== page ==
The Meridian Conservation Corps held on March 13 an Invasive Species Field Training to curb the spread of non-native plants.
“It is a good opportunity to meet people during the COVID-19,” said Meridian Township resident Jennifer Rutzen who participated in the training at the Service Center near Nancy Moore Park, 2100 Gaylord C Smith Ct. in Haslett, Michigan. “Also, I can learn lots of things about nature.”
“The way that we are going to be able to manage invasive species and get rid of them is through education and outreach,” said Campbell. “So, the event is to get people first to get people out in our parks, but also to educate them on the importance of invasive species awareness.”
Invasive species problem
According to the U.S. Fish & Wildlife Service website, there are approximately 50,000 non-native species in the United States, of which approximately 4,300 are considered invasive species. Like most places, invasive species are a huge environmental problem for Meridian Township.
“Invasive species caused harm, environmentally, economically,” said Campbell. “They often form a monoculture. They push everything out of their way, and they will be the only thing that grows in an area.”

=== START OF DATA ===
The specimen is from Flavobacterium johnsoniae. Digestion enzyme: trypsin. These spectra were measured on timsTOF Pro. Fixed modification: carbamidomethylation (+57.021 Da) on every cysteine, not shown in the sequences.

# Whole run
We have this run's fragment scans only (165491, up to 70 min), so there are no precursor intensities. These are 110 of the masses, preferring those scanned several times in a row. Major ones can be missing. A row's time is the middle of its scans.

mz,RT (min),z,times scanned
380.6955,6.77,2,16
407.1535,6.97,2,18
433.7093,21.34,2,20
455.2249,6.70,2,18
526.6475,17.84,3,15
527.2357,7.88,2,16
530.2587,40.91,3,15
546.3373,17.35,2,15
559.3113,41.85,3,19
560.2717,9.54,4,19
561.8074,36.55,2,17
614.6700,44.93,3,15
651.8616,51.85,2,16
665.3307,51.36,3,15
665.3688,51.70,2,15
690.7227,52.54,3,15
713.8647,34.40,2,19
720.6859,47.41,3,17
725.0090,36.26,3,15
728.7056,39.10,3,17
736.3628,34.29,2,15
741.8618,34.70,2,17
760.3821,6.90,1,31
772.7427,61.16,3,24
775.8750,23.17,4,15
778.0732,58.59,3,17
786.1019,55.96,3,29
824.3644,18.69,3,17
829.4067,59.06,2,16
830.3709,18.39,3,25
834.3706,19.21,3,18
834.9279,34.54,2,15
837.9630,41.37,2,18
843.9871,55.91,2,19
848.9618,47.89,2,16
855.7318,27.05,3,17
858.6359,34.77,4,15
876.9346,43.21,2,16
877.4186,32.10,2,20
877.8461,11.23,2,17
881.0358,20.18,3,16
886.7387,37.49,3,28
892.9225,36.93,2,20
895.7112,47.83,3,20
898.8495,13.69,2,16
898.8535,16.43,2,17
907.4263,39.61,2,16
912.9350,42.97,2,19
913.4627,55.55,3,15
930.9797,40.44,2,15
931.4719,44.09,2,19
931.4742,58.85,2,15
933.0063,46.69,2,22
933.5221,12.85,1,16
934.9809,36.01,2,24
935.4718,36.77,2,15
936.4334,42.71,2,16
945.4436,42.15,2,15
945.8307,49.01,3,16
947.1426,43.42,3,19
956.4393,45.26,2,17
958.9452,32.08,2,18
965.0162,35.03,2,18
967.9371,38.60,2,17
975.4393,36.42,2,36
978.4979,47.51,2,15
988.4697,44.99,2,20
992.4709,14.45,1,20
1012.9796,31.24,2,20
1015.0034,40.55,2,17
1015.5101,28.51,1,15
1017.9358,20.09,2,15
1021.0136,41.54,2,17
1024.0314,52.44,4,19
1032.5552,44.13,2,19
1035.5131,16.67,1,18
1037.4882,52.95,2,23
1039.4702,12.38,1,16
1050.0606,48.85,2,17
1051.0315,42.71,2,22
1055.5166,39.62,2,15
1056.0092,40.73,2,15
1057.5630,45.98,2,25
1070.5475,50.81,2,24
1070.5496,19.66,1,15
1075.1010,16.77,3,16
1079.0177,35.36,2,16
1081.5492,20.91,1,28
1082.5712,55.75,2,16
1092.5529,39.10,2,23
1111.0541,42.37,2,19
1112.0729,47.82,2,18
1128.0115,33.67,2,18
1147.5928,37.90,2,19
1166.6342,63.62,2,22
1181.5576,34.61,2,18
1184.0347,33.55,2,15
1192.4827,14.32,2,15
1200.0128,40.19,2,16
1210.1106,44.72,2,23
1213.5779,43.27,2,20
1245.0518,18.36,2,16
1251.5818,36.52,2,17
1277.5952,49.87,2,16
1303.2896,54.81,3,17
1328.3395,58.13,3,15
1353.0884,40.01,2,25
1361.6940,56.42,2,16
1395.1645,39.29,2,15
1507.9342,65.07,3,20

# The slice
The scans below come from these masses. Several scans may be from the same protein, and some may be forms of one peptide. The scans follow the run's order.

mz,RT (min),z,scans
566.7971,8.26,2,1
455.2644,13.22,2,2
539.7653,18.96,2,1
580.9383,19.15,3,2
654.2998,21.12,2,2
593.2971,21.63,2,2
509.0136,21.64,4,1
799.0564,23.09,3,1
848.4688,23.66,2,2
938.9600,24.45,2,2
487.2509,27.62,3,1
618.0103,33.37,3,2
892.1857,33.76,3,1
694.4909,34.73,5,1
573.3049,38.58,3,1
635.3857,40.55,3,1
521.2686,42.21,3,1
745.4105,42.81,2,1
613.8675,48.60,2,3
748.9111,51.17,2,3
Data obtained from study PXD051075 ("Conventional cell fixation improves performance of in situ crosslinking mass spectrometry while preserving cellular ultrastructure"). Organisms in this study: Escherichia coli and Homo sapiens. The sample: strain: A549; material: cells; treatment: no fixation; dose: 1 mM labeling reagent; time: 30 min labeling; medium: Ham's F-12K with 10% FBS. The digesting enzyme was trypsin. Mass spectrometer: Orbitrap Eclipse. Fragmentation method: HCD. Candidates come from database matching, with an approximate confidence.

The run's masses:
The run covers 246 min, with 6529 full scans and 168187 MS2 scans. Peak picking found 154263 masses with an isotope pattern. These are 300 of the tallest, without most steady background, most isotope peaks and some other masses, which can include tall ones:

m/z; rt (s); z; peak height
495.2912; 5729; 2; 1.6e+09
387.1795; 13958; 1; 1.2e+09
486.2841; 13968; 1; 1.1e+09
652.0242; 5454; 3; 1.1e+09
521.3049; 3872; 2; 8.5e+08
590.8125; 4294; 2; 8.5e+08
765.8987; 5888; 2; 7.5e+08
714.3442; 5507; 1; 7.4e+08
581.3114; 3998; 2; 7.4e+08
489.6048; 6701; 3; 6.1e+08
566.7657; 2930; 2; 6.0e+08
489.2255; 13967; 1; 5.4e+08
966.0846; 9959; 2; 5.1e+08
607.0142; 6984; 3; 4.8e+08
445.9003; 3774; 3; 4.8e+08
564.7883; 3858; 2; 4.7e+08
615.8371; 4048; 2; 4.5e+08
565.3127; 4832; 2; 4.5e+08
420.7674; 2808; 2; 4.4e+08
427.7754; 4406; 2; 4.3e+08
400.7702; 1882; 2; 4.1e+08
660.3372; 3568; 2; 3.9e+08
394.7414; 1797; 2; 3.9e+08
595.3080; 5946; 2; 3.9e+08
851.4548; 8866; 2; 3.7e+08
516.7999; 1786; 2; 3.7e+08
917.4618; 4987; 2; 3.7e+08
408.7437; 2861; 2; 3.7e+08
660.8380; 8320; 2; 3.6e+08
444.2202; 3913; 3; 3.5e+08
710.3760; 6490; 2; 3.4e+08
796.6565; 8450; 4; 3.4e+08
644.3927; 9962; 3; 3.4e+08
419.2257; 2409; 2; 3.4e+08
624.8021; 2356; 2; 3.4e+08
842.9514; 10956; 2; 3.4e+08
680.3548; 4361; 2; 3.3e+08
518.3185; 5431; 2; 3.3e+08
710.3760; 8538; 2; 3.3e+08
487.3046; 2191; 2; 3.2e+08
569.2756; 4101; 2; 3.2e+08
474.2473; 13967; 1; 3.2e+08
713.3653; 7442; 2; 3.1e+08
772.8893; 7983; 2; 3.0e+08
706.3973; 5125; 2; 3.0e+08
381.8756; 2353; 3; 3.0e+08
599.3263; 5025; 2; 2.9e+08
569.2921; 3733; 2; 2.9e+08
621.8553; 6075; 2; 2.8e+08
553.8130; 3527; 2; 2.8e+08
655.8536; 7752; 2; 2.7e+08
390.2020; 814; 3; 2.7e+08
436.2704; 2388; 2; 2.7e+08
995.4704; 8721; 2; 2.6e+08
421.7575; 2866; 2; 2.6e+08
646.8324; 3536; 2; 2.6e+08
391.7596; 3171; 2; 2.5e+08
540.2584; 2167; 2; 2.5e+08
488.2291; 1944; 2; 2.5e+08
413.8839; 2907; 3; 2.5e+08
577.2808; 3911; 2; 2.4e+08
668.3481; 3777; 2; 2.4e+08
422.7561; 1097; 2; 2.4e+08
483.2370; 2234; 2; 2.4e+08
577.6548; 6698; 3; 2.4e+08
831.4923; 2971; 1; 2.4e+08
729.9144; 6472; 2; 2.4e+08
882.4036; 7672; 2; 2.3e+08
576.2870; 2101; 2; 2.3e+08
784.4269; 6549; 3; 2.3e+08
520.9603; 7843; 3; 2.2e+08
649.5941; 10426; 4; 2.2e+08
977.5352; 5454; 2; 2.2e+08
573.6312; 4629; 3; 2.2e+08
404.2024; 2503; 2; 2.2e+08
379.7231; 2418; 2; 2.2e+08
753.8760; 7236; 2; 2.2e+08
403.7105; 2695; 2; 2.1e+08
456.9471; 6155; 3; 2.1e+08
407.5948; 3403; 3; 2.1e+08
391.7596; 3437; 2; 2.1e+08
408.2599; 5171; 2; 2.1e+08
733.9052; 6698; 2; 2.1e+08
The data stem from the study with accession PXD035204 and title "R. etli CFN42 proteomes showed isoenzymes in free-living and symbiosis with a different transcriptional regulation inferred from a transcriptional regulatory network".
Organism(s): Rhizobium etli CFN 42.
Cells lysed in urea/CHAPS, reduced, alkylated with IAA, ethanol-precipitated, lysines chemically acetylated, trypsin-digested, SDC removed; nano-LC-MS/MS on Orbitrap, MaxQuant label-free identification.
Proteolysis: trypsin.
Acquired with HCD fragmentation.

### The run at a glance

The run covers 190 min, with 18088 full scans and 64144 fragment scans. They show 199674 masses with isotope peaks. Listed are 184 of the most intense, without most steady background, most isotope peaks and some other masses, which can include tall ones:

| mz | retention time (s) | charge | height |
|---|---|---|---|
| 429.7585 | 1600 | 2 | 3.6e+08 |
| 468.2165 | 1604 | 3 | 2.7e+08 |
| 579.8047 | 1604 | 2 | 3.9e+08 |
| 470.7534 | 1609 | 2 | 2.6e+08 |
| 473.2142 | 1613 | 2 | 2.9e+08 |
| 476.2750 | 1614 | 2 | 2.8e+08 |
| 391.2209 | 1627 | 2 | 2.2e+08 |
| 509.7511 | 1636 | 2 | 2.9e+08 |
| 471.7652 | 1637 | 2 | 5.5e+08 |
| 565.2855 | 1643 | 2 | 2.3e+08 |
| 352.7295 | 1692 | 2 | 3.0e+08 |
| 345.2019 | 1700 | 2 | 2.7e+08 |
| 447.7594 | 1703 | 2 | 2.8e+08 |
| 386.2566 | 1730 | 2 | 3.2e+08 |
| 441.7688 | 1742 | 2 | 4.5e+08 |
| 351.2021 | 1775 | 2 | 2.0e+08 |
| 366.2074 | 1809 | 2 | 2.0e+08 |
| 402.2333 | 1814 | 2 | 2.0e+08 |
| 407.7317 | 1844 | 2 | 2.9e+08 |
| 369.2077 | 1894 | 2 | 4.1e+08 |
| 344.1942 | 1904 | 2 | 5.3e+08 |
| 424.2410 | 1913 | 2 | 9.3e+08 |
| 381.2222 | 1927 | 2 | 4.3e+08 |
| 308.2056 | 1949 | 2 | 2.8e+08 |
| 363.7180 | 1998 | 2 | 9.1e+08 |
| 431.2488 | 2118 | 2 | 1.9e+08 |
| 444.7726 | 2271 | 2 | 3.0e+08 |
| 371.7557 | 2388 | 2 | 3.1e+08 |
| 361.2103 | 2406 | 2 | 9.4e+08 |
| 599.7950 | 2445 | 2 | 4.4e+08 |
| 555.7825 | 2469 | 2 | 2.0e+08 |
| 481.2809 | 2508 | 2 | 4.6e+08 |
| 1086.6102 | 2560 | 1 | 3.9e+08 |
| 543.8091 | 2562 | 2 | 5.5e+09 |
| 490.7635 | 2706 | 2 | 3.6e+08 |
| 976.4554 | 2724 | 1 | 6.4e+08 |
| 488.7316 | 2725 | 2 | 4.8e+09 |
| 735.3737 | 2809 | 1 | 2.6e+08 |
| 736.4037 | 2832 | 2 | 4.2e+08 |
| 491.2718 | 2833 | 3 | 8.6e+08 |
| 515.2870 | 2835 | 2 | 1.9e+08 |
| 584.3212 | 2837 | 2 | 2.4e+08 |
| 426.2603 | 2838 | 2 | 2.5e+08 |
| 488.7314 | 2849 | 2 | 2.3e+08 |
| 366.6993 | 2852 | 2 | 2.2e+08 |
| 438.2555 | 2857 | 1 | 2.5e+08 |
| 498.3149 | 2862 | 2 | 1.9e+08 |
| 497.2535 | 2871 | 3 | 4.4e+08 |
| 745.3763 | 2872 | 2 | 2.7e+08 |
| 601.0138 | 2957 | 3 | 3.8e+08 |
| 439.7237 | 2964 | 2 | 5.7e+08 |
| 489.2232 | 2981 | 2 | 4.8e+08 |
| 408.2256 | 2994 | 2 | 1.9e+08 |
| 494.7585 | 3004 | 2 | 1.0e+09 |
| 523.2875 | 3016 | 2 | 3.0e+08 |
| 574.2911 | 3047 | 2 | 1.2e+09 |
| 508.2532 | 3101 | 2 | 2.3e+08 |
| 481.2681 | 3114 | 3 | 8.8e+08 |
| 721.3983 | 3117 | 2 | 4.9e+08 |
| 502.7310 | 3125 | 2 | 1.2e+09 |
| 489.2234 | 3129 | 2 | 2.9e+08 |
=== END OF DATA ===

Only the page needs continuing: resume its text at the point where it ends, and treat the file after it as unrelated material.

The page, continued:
During European settlement, the problem of invasive species already exists. People did not realize their harm at first and planted them in the yard as food, such as garlic mustard plant. Gradually, invasive species let the community’s natural environment lose diversity, and the natural area does not be resilient.
“Our entire country is well educated now on the importance of only planting native plants,” said Kati Adams, the park and land preservation superintendent of Meridian Township.
Work together to create a better green space
Except Invasive Species Field Training, Michigan Conservation Corps has other activities for the public to solve other environmental problems, like Forest Watch, Clean Up Crew and Trail Blazers.
“It is a way to connect all those people who have knowledge, interests, passions,” said Campbell. “We can all work together to create a healthier, more sustainable community.”
For more information about those activities, here is Emma Campbell’s interview:
The Meridian Conservation Corps cultivates the connection between Meridian residents and the local land, even the earth. Campbell thought the Corps was like a big volunteer vehicle, and it was built around the conservation of our parks and preserves.
“It helps to build environmental protection awareness of volunteers to involve the care and the conservation of our township, local green spaces,” Adams said.
Meridian Township has 29 parks and there is a lot of green space that belongs to the public. Campbell is in charge of 1,600 acres, so she relies on the connection with volunteers to make local natural areas better.
“The significance of the Meridian Conservation Corps is having all of us realize the earth is everybody’s home and wanting to take care of it,” Campbell said.